Planning for Declining Health––Miller Law Firm

Planning for Declining Health

By Aaron R. Miller, Miller Law Firm, Collin County LIVING WELL Magazine

When you first receive a diagnosis of a serious illness, several things flash through your mind––“What is it? Just how serious is it? What is my prognosis? Why me? What do I do next?”

It is easy to become overwhelmed and feel as though you have lost your balance. You worry endlessly about the consequences of forgetting some critical component in your treatment plan. You struggle to understand and cope with the sudden detour your life has taken.

Unfortunately, that nagging feeling that you’ve left something undone may be justified. Have you made sure that your estate planning is up to date?

Few of us are prepared to deal with the emotional, legal, and financial consequences of a serious illness. But anyone recently diagnosed with a serious illness, particularly one involving declining mental or physical health, should have his or her estate plan and health care documents reviewed and updated as soon as possible. Legal documents, such as a will, trust, and advance health care directives, can ensure health care and financial decisions are carried out.

Friends and loved ones are sometimes hesitant about encouraging you to update your estate and financial planning, because they don’t want to seem as though they doubt your recovery. But early planning should be done for two very good reasons: 1) you love your family and want to “put your affairs in order” to avoid dissension and strife and added heartache in the event you become incapacitated; and, 2) you need the peace of knowing that your wishes will be carried out. In a world where you suddenly have little control, imagine the peace of mind that comes from early planning that ensures you still control some aspects of your life.

A complication of some debilitating diseases such as Alzheimer’s, Parkinson’s, or a history of strokes, is that you may lack or lose the ability to think clearly. This change affects your ability to participate meaningfully in decision making and makes early legal and financial planning even more important. These documents must be prepared while you are considered legally competent to execute them.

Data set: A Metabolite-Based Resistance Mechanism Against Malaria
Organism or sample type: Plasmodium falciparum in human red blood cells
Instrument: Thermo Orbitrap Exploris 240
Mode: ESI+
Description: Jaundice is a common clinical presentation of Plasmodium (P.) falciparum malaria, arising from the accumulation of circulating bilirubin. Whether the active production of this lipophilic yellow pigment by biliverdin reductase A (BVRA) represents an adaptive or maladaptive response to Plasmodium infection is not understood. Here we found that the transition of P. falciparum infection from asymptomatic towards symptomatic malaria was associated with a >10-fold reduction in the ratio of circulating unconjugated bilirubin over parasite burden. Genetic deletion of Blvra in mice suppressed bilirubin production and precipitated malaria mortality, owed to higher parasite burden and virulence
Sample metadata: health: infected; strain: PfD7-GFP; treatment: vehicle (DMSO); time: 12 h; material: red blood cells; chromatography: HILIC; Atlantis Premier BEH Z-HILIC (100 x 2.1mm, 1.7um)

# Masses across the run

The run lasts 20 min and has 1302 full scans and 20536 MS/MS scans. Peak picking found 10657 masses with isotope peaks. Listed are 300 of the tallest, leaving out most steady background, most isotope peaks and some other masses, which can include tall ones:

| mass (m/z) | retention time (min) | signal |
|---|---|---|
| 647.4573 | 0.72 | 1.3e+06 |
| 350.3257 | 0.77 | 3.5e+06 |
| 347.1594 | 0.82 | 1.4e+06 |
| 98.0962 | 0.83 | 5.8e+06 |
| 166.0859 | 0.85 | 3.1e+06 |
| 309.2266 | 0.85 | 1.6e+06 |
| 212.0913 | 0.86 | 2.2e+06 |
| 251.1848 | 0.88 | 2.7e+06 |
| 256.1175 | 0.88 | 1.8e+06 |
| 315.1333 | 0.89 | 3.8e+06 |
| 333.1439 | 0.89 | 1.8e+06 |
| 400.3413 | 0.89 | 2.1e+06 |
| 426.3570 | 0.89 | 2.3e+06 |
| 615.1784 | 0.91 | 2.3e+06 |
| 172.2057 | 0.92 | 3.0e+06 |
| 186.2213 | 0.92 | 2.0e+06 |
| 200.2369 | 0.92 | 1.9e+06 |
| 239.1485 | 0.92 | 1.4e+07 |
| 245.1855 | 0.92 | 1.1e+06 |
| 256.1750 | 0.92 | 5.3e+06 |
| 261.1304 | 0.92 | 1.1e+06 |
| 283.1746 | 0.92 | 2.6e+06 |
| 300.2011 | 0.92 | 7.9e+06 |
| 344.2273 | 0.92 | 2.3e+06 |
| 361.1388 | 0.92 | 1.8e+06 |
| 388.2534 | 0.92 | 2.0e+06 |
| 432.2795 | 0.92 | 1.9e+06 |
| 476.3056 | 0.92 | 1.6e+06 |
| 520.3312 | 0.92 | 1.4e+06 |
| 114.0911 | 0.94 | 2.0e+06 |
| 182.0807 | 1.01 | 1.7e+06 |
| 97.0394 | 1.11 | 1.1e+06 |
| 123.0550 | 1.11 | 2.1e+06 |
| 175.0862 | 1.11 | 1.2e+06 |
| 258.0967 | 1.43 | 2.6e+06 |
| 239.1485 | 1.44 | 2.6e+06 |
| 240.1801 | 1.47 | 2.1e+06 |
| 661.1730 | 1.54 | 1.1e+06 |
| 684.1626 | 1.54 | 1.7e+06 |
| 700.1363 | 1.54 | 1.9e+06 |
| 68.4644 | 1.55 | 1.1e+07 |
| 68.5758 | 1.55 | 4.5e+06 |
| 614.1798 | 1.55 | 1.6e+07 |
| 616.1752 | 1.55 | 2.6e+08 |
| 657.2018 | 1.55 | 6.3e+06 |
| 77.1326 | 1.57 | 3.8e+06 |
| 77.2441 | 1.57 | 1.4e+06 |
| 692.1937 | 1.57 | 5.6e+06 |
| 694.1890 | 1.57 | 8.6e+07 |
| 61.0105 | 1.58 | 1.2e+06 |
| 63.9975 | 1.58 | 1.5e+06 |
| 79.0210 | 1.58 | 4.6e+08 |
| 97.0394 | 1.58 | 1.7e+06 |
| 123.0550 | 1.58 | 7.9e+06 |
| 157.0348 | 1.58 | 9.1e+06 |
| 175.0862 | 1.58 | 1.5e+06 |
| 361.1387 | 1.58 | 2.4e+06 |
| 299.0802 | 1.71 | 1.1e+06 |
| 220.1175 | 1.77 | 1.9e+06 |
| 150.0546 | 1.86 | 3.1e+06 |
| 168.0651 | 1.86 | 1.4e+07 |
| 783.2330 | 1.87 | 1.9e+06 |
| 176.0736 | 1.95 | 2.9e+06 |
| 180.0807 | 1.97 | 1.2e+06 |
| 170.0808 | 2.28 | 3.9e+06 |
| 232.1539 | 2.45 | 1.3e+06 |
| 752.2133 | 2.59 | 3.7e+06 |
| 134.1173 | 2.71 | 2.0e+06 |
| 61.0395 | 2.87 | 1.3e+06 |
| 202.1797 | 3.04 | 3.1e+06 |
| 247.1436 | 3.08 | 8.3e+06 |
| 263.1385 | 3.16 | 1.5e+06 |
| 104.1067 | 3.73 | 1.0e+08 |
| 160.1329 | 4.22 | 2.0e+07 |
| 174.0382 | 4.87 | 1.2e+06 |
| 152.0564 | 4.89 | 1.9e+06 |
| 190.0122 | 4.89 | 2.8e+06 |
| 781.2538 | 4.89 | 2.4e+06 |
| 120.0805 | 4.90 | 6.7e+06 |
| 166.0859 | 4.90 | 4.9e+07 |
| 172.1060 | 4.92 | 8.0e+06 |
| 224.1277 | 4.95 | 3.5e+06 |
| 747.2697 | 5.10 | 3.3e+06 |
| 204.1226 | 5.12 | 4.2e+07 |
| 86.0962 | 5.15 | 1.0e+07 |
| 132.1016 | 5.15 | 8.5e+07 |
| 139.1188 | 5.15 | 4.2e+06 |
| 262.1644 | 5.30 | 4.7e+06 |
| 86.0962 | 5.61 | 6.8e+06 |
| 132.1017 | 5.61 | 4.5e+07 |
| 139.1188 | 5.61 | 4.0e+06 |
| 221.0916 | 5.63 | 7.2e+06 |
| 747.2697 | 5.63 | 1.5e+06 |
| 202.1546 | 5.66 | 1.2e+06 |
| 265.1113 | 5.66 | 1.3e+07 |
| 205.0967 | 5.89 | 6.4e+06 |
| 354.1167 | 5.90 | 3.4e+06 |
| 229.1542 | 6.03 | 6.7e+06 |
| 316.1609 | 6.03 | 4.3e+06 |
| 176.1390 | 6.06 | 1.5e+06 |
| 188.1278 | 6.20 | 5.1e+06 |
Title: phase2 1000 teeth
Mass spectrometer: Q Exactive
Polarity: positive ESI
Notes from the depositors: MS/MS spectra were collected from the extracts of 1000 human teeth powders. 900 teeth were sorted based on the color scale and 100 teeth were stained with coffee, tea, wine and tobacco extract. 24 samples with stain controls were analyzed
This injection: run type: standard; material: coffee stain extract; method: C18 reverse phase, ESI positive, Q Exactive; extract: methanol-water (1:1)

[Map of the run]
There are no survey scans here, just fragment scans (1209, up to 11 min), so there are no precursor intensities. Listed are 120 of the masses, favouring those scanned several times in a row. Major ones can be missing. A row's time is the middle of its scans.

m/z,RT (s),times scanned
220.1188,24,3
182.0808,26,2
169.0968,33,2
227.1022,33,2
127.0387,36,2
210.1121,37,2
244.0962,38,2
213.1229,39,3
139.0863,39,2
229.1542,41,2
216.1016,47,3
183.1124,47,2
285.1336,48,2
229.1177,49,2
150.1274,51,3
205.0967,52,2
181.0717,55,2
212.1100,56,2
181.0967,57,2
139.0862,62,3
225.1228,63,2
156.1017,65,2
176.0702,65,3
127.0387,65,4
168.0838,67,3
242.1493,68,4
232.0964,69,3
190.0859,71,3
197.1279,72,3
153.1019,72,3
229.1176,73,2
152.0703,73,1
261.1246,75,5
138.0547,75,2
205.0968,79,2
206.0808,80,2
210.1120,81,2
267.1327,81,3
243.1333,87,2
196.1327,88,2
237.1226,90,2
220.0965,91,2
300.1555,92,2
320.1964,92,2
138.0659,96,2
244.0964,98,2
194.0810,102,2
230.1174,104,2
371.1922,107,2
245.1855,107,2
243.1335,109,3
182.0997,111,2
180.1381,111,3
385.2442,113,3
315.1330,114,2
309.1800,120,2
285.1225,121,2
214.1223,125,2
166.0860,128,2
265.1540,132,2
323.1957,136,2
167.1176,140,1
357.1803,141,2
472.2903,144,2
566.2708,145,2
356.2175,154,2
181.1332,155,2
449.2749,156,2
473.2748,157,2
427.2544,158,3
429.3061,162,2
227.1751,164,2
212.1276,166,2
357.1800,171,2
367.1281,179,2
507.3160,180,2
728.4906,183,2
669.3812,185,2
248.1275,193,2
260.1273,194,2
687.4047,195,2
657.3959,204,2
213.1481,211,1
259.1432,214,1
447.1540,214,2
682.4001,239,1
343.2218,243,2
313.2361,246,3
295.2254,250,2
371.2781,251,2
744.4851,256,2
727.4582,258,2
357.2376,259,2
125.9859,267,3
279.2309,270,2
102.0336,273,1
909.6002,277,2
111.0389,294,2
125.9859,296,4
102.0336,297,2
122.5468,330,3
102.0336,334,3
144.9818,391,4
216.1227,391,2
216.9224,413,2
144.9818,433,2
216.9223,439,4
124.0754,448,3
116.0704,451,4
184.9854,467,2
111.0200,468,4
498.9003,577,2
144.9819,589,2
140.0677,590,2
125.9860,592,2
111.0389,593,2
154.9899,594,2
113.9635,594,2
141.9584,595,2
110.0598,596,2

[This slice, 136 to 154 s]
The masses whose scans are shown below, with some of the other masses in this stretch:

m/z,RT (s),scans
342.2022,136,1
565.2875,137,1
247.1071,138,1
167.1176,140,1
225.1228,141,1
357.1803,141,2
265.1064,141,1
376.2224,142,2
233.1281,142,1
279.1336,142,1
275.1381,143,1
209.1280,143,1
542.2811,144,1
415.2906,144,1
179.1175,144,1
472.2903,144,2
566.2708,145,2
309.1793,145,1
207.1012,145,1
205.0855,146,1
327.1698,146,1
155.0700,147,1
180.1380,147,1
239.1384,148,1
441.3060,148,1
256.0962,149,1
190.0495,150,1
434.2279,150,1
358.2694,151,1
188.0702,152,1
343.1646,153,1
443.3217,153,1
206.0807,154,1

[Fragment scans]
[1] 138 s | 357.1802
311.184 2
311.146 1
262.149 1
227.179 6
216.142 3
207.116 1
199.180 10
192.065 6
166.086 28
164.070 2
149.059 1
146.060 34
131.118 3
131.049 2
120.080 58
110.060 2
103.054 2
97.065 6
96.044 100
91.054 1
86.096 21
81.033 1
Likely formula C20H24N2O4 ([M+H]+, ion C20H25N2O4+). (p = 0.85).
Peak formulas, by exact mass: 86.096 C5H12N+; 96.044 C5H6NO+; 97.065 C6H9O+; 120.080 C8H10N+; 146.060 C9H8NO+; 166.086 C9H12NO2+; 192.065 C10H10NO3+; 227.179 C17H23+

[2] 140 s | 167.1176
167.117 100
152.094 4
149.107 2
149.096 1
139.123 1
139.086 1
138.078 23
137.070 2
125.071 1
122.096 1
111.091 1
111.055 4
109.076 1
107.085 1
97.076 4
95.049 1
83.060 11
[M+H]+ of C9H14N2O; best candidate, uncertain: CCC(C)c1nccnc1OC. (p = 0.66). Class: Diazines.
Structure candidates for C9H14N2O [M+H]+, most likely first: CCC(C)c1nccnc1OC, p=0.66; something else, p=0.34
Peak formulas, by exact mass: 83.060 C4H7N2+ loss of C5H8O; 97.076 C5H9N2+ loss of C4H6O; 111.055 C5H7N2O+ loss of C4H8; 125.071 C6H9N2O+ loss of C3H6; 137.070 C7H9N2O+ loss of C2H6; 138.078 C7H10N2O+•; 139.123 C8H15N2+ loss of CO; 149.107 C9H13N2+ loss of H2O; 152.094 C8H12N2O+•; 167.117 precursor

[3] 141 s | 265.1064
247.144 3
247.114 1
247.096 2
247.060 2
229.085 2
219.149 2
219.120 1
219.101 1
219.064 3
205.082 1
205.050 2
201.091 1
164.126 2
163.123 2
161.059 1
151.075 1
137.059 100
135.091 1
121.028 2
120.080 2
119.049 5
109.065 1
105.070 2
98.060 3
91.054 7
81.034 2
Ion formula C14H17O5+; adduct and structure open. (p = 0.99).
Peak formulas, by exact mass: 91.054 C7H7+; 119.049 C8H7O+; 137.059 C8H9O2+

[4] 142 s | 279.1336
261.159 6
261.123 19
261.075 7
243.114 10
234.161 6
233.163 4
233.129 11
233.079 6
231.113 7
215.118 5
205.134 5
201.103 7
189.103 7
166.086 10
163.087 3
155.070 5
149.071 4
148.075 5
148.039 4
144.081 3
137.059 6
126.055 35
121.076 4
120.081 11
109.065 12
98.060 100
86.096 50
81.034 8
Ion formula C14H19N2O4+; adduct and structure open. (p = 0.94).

If you already have an estate plan, but it is more than a few years old, or if you have had changes in your situation such as a divorce, relocation to another state, or death in the family, the documents should be reviewed and updated if necessary.

There are fundamental documents that will communicate your health care wishes if you are no longer able to make health care decisions; and, financial management and estate planning wishes if you are no longer able to make financial decisions.

A Directive to Physicians (Living Will) will record your wishes for medical treatment near the end of life. It can:

• Specify your end of life decisions;

• Specify the extent of life-sustaining treatment and major health care you want;

•If you are terminal, help you die with dignity; and,

• Protect the physician or hospital from liability for carrying out your instructions.